2018 and 2019 touchdown rate on red zone targets: 54% (4th)

Where he lined up the most: inline

 

 

Thaddeus Moss Pre-Combine

Projected Overall Draft Pick: 86th

 

Thaddeus Moss (6’3/249) is a potential low-end NFL starter as a primary run-blocker. His speed, short-area burst, and agility are weaknesses, and LSU used him as if these traits were deterrents. 31 of his 57 targets came between the numbers within 0-10 yards of the line of scrimmage. His below-average athleticism doesn’t allow him to separate from defenders, so he will be limited to short-yardage dump-offs in the NFL. He does have a big catch radius and doesn’t body catch in traffic, but he only had one red zone touchdown last season despite playing in the best college offense. PFF does note that he didn’t drop a single pass in 2019, but only having six receptions from 2016 to 2018 is a major red flag. His easiest path to a more diverse role is to lose weight because he currently doesn’t move like his father, Randy Moss.

 

Situational Stats:

2019 YPR on non-red zone targets: 13.2 (10th)

2018 and 2019 touchdown rate on red zone targets: 11% on just nine targets (15th)

Where he lined up the most: inline

 

 

Jacob Breeland Pre-Combine

Note: Breeland would’ve been higher in these categories if he would’ve played an entire season but, unfortunately, knocking him for a major injury seems fair to some degree.

Projected Overall Draft Pick: 112th

 

Jacob Breeland (6’5/248) was a productive, pass-catching tight end when healthy, but injuries and average to sub-par overall athleticism may limit his upside depending on how he performs at the Combine. On tape, he was at his best on deep crosses and seam routes that allow him to build up his long speed. He was second in the class in yards per reception on non-red zone targets (16.8). However, his questionable burst off the line of scrimmage makes him an average separator on shallow routes. He will also be coming off a season-ending injury. He’s average at best as a run blocker and should rarely block on passing downs at the next level. 

 

Situational Stats:

2019 YPR on non-red zone targets: 16.8 (2nd)

2018 and 2019 touchdown rate on red zone targets: 38% (6th)

Where he lined up the most: inline

 

 

Jared Pinkney Pre-Combine

Projected Overall Draft Pick: 115th

 

Jared Pinkney (6’4/254) was a high-end producer in 2018 (50-770-7), but he regressed in a major way in all categories last season (20-233-2). His efficiency dropped to below-average levels (46% catch rate and 5.4 yards per target) and more importantly, he wasn’t a focal point of the offense any more with his targets dropping from 81 to 43. On tape, he tracks the ball well and has the size to be a threat in the red zone. 38% of his red zone targets went for touchdowns over his last two seasons, the sixth-best in the class. But he doesn’t appear to be a plus athlete, and he had bad blocking grades from PFF. He needs a nice day at the Combine to stop the downward descent. I'm not so sure that he saves the day with nice measurables.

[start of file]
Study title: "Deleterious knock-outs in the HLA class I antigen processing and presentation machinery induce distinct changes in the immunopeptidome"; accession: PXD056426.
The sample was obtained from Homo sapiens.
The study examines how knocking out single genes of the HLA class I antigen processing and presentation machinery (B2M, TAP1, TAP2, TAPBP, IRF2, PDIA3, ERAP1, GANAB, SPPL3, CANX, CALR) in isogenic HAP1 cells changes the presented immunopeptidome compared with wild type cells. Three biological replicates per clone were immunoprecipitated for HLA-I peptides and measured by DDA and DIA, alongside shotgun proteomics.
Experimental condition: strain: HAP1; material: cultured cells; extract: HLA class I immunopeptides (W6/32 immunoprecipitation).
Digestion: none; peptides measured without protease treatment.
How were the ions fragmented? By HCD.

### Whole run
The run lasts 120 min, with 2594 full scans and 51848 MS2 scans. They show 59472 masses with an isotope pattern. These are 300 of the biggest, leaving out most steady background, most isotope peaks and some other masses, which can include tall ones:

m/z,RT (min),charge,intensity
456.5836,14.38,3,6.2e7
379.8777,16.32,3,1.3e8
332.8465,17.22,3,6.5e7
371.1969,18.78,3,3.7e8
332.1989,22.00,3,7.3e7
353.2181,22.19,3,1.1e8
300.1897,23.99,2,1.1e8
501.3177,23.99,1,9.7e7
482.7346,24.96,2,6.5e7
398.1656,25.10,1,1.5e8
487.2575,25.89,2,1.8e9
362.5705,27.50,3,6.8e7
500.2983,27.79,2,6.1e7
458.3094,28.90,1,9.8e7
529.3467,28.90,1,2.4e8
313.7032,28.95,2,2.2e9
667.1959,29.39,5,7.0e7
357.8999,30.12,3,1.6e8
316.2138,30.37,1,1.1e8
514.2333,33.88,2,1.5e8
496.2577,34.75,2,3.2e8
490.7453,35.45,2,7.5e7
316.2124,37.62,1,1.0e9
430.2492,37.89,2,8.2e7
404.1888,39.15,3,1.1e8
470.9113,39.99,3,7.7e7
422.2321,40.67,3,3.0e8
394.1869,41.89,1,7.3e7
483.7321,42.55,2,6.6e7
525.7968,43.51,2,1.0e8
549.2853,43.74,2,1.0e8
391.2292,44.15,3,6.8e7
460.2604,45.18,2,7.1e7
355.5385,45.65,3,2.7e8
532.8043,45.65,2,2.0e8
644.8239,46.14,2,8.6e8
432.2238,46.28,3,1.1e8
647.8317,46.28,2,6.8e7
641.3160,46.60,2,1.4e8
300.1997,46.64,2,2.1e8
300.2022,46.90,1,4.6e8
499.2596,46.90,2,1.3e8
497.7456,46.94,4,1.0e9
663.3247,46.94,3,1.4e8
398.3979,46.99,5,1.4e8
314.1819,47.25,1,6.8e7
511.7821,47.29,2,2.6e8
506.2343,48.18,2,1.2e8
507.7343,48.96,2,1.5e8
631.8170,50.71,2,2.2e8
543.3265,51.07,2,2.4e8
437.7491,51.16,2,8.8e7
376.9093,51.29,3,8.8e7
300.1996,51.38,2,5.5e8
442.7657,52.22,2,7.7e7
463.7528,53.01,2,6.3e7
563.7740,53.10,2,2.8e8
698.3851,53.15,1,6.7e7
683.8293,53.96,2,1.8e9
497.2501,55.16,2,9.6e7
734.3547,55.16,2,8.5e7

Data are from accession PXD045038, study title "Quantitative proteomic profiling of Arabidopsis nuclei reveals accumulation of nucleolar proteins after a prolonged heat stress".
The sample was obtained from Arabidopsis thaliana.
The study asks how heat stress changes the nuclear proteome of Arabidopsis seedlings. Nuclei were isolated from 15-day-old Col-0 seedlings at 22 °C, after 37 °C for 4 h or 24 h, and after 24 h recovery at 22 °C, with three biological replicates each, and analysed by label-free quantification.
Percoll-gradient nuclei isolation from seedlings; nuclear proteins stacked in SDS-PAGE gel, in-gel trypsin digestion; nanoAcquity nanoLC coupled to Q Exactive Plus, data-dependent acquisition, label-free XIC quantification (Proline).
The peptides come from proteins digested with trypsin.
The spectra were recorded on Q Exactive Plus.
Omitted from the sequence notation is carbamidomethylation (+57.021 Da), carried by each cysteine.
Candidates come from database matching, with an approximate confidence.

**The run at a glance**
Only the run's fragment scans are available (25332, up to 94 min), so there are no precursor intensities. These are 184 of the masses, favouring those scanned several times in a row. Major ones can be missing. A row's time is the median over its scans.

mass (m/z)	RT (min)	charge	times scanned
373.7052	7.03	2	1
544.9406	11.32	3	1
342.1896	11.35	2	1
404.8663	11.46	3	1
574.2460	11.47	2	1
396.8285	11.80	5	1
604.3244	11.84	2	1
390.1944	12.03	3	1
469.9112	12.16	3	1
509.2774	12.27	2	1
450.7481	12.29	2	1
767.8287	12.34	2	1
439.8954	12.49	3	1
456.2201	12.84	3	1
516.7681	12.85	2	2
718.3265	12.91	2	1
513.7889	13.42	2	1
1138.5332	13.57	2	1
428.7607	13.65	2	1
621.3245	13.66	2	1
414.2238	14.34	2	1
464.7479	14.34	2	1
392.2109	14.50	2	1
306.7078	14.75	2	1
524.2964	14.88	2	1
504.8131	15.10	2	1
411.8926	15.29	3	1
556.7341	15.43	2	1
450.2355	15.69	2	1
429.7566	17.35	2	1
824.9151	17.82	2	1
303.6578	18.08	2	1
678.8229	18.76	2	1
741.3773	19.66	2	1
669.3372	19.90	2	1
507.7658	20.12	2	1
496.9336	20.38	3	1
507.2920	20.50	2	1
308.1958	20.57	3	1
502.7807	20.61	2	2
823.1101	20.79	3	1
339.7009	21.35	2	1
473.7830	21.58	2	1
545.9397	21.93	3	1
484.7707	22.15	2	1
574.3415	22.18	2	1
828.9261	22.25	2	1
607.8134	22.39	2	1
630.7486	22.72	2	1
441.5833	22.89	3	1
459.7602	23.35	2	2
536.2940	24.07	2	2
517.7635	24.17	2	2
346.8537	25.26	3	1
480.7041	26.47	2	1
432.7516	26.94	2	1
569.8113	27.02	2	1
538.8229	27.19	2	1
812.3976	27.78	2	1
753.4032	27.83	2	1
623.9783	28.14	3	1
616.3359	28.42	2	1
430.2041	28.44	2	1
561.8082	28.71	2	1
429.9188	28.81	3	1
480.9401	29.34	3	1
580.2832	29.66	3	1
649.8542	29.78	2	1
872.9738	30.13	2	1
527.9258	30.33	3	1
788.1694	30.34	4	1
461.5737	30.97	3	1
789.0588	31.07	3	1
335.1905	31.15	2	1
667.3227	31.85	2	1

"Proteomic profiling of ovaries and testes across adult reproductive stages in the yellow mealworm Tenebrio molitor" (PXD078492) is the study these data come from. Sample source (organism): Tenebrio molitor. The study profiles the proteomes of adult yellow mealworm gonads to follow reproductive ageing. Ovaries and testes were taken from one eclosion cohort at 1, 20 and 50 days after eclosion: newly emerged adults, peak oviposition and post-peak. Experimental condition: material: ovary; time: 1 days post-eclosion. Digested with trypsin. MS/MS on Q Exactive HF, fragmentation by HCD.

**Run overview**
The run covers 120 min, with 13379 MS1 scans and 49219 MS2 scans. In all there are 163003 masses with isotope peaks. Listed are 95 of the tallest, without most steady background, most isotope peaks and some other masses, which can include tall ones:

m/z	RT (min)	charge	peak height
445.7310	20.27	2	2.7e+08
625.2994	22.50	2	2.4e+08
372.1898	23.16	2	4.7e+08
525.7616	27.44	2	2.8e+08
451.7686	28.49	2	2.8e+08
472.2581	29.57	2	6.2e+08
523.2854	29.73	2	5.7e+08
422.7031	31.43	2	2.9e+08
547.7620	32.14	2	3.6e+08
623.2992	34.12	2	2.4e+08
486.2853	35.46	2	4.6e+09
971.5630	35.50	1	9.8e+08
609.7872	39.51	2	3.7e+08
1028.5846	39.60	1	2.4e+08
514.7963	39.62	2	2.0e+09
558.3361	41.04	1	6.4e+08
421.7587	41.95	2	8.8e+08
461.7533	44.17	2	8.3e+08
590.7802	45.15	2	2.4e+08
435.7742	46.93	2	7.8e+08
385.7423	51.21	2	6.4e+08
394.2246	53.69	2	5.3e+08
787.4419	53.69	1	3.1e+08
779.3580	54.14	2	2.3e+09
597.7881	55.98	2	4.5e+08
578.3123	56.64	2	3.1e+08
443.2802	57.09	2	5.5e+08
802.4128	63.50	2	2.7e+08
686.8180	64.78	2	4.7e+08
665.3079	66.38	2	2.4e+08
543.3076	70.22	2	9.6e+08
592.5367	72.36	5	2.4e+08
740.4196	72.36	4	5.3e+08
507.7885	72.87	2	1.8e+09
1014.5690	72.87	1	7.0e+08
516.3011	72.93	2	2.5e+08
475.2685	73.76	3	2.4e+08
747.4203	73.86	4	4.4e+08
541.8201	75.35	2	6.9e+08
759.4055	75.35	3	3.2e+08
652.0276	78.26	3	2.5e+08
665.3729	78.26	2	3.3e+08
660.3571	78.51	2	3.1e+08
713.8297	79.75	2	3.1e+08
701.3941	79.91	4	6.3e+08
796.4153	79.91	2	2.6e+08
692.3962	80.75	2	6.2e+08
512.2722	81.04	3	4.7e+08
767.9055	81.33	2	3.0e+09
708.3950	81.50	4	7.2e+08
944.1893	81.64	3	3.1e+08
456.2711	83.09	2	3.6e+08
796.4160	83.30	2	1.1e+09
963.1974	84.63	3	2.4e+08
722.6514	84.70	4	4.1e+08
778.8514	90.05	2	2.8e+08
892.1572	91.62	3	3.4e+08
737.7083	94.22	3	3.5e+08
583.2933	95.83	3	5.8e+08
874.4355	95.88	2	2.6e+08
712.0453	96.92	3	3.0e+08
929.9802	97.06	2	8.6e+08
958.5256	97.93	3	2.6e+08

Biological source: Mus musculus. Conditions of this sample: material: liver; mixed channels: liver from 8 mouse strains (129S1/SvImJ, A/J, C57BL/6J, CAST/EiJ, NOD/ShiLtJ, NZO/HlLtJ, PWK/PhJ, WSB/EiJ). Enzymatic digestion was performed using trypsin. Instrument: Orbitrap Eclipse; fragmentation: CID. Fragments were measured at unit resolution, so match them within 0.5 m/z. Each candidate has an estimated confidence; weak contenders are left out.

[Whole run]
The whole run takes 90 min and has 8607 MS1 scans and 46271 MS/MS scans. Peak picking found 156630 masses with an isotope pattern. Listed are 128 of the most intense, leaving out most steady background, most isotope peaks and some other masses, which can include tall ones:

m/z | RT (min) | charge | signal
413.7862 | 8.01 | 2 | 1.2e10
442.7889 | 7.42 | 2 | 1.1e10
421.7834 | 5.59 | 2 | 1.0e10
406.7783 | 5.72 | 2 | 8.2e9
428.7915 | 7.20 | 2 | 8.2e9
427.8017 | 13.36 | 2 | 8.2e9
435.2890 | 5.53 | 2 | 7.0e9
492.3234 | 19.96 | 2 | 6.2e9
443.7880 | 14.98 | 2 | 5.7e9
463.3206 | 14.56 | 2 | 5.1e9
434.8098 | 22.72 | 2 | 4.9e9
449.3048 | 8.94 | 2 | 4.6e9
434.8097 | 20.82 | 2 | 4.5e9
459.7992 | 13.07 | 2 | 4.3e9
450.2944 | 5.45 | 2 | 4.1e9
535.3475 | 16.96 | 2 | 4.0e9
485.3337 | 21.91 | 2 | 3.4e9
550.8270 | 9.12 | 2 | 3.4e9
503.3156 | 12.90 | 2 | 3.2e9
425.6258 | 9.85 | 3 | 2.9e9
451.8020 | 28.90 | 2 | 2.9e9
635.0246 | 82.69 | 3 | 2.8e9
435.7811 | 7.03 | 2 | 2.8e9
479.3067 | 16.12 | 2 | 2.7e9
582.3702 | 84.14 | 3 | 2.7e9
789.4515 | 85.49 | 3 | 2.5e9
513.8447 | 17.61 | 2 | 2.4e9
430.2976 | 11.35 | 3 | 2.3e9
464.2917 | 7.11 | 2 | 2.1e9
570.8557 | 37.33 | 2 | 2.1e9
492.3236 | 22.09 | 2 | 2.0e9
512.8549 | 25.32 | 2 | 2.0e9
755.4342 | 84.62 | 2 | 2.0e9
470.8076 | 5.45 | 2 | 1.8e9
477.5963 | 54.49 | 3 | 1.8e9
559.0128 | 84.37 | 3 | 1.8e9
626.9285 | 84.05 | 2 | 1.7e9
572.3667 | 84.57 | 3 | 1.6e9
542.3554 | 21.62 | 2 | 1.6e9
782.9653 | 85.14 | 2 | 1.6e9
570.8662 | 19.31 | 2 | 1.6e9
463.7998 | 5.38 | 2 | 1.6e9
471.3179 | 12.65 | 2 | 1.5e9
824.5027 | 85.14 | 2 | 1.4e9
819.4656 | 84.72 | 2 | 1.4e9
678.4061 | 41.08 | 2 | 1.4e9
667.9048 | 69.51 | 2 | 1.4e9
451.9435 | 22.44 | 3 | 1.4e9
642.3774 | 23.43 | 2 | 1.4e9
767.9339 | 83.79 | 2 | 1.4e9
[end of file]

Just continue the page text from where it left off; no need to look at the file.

Situational Stats:

2019 YPR on non-red zone targets: 11.9 (15th)

2018 and 2019 touchdown rate on red zone targets: 38% (6th)

Where he lined up the most: inline

 

 

Adam Trautman Pre-Combine

Projected Overall Draft Pick: 87th

 

Adam Trautman (6’5/251) is a productive, small school prospect with some three-down NFL upside as a willing blocker and capable pass-catcher. A former quarterback and honor roll student, he should be a quick learner but will need time to develop after switching positions at Dayton. His receiving production improved every year, ending with 916 yards and 14 touchdowns across 11 games. PFF noted he had the third highest yards per route run (2.7) of any tight end since 2014 (min. 250 receiving snaps). I’m slightly skeptical of drafting small school prospects because they are overdrafted on average, but he was definitely way more physical than his small school opponents and reportedly held up against Senior Bowl competition. He should be a plus-level blocker in the NFL given his size and attitude -- he said he’d rather block for a touchdown than catch a touchdown (that’s freakin’ weird to me tbh) -- but he needs to test well at the NFL Combine to have legit Day 2 appeal. I’m not buying into the hype until I see what his athleticism is.

 

Situational Stats:

2019 YPR on non-red zone targets: NA

2018 and 2019 touchdown rate on red zone targets: NA

Where he lined up the most: inline

 

Page 2 has the rest of the tight end prospects.